Big Decisions at the Mid-Atlantic Council: What Do They Mean for Anglers?

By Will Poston, Policy Associate

Two weeks ago, the Mid-Atlantic Fishery Management Council (MAFMC) hosted its June meeting to take final action on two issues of great interest to the recreational community: the Recreational Reform Initiative’s Harvest Control Rule Framework/Addenda (HCR) and a second attempt to rebuild Atlantic mackerel. Below, we’ll break down what decisions were made, describe how they may impact recreational folks, and lay out some of the key uncertainties that remain.

A New Rebuilding Plan—and Recreational Limits—for Atlantic Mackerel

Let’s start with the Atlantic mackerel rebuilding plan, which is a vital issue to many, but its complexity pales in comparison to the thicket that is the HCR.

According to the most recent stock assessment, Atlantic mackerel are overfished (at about a quarter of the target level), and overfishing has been occurring for the past 30 years. While that finding may not square with big mackerel numbers that a lot of folks north of Cape Cod are seeing, it’s not inconsistent with high localized abundance in the western Gulf of Maine even as the stock as a whole is doing poorly. A rebuilding plan to recover the species was approved and implemented in 2019, but the most recent stock assessment in 2021 found that rebuilding was not going to succeed due to persistent poor recruitment (spawning success). As a result, the MAFMC initiated the process to implement a second rebuilding plan for the species. ASGA became involved in this discussion because Atlantic mackerel are both a key forage fish for marine ecosystems and an important bait source for striped bass and bluefin tuna anglers in the Northeast.

Our position, which both recognized the need for the recreational sector to assume some of the burden in rebuilding the stock but also acknowledged the importance of recreational mackerel retention, is summarized in our comment letter to the MAFMC—we’re grateful to the Rhode Island Saltwater Anglers Association for joining us on the letter.

Without getting into the weeds of alternatives on the table, at the meeting the MAFMC voted to approve our preferred rebuilding option: Rebuilding Plan Alternative 4, which implements a constant fishing mortality rate and has a 61% of rebuilding the stock by 2032. In addition, the MAFMC voted to implement a 20-fish per person recreational possession limit for 2023—in other words, if there are, say, four people on a vessel, a maximum of 80 mackerel can be in the livewell and/or the cooler. This was similar to our preferred alternative of 15 fish (the more liberal of the two options initially put forward). Our hope is that this measure won’t too severely negatively impact guides and anglers while also helping to put the stock on an upward trajectory. As additional stock information and rebuilding updates become available, these approaches may change.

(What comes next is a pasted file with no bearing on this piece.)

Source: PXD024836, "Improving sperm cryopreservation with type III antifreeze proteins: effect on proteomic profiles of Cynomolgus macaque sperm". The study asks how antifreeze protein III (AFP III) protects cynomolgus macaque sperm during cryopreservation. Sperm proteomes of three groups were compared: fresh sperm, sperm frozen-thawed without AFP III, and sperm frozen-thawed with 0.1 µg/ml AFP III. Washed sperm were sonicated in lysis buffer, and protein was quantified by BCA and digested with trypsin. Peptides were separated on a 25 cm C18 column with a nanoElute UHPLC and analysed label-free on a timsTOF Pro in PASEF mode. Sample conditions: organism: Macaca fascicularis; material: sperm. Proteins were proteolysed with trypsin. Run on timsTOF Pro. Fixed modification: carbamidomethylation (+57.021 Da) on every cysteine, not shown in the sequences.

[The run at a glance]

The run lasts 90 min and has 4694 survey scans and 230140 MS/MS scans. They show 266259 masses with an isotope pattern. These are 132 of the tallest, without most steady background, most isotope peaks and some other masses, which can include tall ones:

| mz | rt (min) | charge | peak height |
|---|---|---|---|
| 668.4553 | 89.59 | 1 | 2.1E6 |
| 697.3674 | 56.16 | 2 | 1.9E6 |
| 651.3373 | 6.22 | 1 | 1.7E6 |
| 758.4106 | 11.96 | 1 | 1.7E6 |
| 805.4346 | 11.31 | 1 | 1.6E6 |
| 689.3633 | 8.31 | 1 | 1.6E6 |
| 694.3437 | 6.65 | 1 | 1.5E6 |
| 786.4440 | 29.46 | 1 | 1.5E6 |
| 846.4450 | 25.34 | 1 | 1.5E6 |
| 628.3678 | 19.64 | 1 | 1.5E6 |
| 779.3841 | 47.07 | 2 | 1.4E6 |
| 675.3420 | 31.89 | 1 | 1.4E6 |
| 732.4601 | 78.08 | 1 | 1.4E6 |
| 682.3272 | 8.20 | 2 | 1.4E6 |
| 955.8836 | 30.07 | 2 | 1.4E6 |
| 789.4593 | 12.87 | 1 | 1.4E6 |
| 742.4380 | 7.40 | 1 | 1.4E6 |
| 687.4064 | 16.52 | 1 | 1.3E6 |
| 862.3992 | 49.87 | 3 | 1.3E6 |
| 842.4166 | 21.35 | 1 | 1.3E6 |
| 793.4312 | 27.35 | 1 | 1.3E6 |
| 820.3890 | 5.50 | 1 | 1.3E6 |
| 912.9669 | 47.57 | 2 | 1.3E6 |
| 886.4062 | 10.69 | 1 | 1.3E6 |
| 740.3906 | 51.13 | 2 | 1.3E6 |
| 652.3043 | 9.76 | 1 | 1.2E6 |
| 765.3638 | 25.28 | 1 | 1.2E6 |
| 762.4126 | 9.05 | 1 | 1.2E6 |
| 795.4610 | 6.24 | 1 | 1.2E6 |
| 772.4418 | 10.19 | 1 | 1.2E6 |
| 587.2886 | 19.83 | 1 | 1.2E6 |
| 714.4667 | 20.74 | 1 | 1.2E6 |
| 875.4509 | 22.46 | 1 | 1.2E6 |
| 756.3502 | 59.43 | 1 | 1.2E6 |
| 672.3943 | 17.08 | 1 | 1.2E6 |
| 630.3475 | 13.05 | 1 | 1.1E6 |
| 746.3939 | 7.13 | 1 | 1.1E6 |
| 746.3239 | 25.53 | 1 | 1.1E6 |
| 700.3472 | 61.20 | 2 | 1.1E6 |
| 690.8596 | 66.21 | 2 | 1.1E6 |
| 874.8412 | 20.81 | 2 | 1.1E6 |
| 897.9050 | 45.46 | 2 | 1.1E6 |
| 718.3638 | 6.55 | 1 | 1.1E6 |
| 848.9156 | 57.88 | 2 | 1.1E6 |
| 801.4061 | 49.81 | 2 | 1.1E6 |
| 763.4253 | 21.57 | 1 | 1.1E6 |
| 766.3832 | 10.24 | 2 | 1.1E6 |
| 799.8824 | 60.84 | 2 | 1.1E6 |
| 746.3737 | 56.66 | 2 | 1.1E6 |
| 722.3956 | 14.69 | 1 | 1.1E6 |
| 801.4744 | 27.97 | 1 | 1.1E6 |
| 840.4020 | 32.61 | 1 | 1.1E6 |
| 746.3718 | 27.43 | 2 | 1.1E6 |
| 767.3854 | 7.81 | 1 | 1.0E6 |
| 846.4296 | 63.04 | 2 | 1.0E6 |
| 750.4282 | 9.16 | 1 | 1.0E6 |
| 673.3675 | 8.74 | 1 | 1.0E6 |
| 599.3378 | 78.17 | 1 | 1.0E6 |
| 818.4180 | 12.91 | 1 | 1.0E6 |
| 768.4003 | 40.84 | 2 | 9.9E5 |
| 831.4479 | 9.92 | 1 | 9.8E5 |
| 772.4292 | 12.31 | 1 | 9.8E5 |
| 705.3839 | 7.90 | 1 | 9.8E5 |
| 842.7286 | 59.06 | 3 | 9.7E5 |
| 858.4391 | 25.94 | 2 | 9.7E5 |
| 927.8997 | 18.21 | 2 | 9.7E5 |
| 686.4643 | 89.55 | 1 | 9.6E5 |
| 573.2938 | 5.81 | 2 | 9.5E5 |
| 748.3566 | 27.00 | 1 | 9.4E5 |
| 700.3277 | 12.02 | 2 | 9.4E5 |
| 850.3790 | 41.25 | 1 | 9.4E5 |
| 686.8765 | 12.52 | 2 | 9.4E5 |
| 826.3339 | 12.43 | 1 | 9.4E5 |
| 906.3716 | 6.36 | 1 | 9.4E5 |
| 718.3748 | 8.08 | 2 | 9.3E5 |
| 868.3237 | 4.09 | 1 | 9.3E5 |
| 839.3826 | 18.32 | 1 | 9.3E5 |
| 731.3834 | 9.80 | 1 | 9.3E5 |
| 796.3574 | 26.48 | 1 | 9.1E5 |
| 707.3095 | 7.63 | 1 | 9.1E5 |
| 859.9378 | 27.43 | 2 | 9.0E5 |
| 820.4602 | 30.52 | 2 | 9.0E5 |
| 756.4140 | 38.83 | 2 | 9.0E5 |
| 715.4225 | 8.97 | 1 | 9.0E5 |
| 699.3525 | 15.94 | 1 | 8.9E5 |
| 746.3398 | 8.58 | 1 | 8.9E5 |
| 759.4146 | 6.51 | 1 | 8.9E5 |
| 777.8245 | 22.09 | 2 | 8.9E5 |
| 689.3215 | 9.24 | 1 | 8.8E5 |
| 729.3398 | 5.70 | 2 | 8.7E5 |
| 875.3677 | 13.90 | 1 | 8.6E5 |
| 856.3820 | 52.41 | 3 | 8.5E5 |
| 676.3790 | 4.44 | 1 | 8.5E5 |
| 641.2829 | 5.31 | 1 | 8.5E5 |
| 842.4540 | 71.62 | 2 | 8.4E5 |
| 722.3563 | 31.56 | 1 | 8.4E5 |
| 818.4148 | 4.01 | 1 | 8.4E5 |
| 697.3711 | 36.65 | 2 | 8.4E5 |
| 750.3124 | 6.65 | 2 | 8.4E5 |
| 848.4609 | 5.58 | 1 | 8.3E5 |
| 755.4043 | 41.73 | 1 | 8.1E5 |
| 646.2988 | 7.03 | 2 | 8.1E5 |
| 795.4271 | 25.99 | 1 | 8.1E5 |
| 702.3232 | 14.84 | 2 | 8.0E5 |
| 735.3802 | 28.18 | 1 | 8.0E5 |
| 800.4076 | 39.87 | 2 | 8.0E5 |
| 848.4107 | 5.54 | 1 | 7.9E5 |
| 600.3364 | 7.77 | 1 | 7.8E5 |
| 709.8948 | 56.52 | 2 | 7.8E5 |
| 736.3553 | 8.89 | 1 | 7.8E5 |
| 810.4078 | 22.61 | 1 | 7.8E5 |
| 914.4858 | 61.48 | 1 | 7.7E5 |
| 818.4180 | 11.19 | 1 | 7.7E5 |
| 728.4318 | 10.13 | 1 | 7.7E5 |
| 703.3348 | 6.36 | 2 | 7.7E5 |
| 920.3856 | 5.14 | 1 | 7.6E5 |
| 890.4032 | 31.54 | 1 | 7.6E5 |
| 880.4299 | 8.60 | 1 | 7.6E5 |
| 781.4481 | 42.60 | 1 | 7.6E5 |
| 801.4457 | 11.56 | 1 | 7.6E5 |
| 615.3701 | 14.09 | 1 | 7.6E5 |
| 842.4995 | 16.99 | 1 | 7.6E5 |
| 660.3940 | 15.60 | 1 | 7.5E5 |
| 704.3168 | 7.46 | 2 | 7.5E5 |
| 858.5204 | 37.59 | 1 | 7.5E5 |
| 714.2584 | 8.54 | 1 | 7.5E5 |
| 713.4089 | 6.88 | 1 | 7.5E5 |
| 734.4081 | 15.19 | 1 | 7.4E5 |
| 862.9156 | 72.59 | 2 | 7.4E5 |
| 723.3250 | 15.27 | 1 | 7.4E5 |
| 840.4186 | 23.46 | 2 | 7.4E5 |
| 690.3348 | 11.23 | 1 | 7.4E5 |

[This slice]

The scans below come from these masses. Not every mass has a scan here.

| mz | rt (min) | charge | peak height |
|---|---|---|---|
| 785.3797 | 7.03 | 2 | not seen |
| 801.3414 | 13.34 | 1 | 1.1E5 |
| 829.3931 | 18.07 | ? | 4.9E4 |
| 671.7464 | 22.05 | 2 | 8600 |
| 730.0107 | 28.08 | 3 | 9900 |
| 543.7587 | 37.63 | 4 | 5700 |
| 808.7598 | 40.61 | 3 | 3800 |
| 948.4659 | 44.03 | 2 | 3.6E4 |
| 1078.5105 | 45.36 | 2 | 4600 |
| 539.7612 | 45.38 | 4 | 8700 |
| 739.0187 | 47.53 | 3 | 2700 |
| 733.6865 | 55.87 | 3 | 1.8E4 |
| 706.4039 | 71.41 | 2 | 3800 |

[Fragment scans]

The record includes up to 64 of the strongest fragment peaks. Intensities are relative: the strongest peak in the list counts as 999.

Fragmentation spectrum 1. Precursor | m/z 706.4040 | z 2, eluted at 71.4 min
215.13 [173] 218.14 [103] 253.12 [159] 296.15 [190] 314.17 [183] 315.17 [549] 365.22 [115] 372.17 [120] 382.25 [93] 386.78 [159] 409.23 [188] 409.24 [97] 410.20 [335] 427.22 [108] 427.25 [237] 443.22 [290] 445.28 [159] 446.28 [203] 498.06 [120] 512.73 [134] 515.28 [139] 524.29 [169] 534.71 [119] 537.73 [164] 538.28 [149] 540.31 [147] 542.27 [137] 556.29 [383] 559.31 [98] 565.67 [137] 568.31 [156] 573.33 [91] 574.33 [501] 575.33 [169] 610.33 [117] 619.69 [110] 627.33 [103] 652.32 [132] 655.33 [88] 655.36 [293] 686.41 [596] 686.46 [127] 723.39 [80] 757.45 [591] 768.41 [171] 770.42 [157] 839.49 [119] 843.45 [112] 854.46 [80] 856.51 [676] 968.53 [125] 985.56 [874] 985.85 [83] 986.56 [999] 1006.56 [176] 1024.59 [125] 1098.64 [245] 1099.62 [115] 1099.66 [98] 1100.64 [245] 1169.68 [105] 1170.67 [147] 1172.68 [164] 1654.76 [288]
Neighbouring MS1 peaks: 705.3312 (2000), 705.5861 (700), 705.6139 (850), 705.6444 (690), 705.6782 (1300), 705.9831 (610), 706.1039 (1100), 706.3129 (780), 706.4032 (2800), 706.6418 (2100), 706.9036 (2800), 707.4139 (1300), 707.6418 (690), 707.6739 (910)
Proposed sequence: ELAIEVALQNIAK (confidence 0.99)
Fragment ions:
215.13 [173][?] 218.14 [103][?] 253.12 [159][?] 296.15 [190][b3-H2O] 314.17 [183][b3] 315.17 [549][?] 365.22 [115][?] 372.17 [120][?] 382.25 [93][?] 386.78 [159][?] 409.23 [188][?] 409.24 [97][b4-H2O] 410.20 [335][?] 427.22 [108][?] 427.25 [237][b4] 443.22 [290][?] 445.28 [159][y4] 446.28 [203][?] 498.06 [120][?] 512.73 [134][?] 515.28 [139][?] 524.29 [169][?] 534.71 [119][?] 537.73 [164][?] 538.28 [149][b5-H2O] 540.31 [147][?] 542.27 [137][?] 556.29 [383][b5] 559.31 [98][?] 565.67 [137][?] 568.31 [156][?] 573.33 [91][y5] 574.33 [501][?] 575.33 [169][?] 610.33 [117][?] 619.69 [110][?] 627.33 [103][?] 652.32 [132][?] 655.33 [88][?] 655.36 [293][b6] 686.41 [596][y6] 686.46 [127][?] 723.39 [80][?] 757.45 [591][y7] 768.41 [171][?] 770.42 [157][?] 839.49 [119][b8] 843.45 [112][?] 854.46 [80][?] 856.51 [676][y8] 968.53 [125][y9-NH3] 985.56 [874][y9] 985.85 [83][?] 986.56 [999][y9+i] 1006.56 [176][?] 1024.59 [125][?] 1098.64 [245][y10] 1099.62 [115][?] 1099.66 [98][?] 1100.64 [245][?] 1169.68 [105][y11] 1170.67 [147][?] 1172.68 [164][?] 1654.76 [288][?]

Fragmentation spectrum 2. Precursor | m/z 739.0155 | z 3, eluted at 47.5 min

Approval of a Harvest Control Rule Approach

Now—deep breath—let’s walk through the Harvest Control Rule (HCR). You may remember our blog last August, which largely conveyed our concerns around both the substance (could the HCR enable overfishing?) and the process (its speed, the lack of scientific review, the degree of complexity in the information presented to the public, etc.) behind this effort. While some of these concerns have been at least partially addressed, there remain some key unknowns as to how exactly the HCR will work in practice—and how some of its elements will comply with the requirements of federal law—even as managers charge ahead to implement it. In addition to our explanation below, we recently recorded a podcast with MAFMC member Dr. Michelle Duval to discuss the HCR and its implications: Listen here.

The details of the HCR are excruciatingly complex. To cut it down to its simplest terms, the HCR is a joint effort between the MAFMC and Atlantic States Marine Fisheries Commission (ASMFC) that would consider factors other than just fishery performance (how many fish we caught versus how many fish we were allowed to sustainably catch) for developing recreational measures for black sea bass, summer flounder, scup, and bluefish (once bluefish are rebuilt). This has all come about because the process for setting recreational measures in recent years has been, to say the least, tumultuous.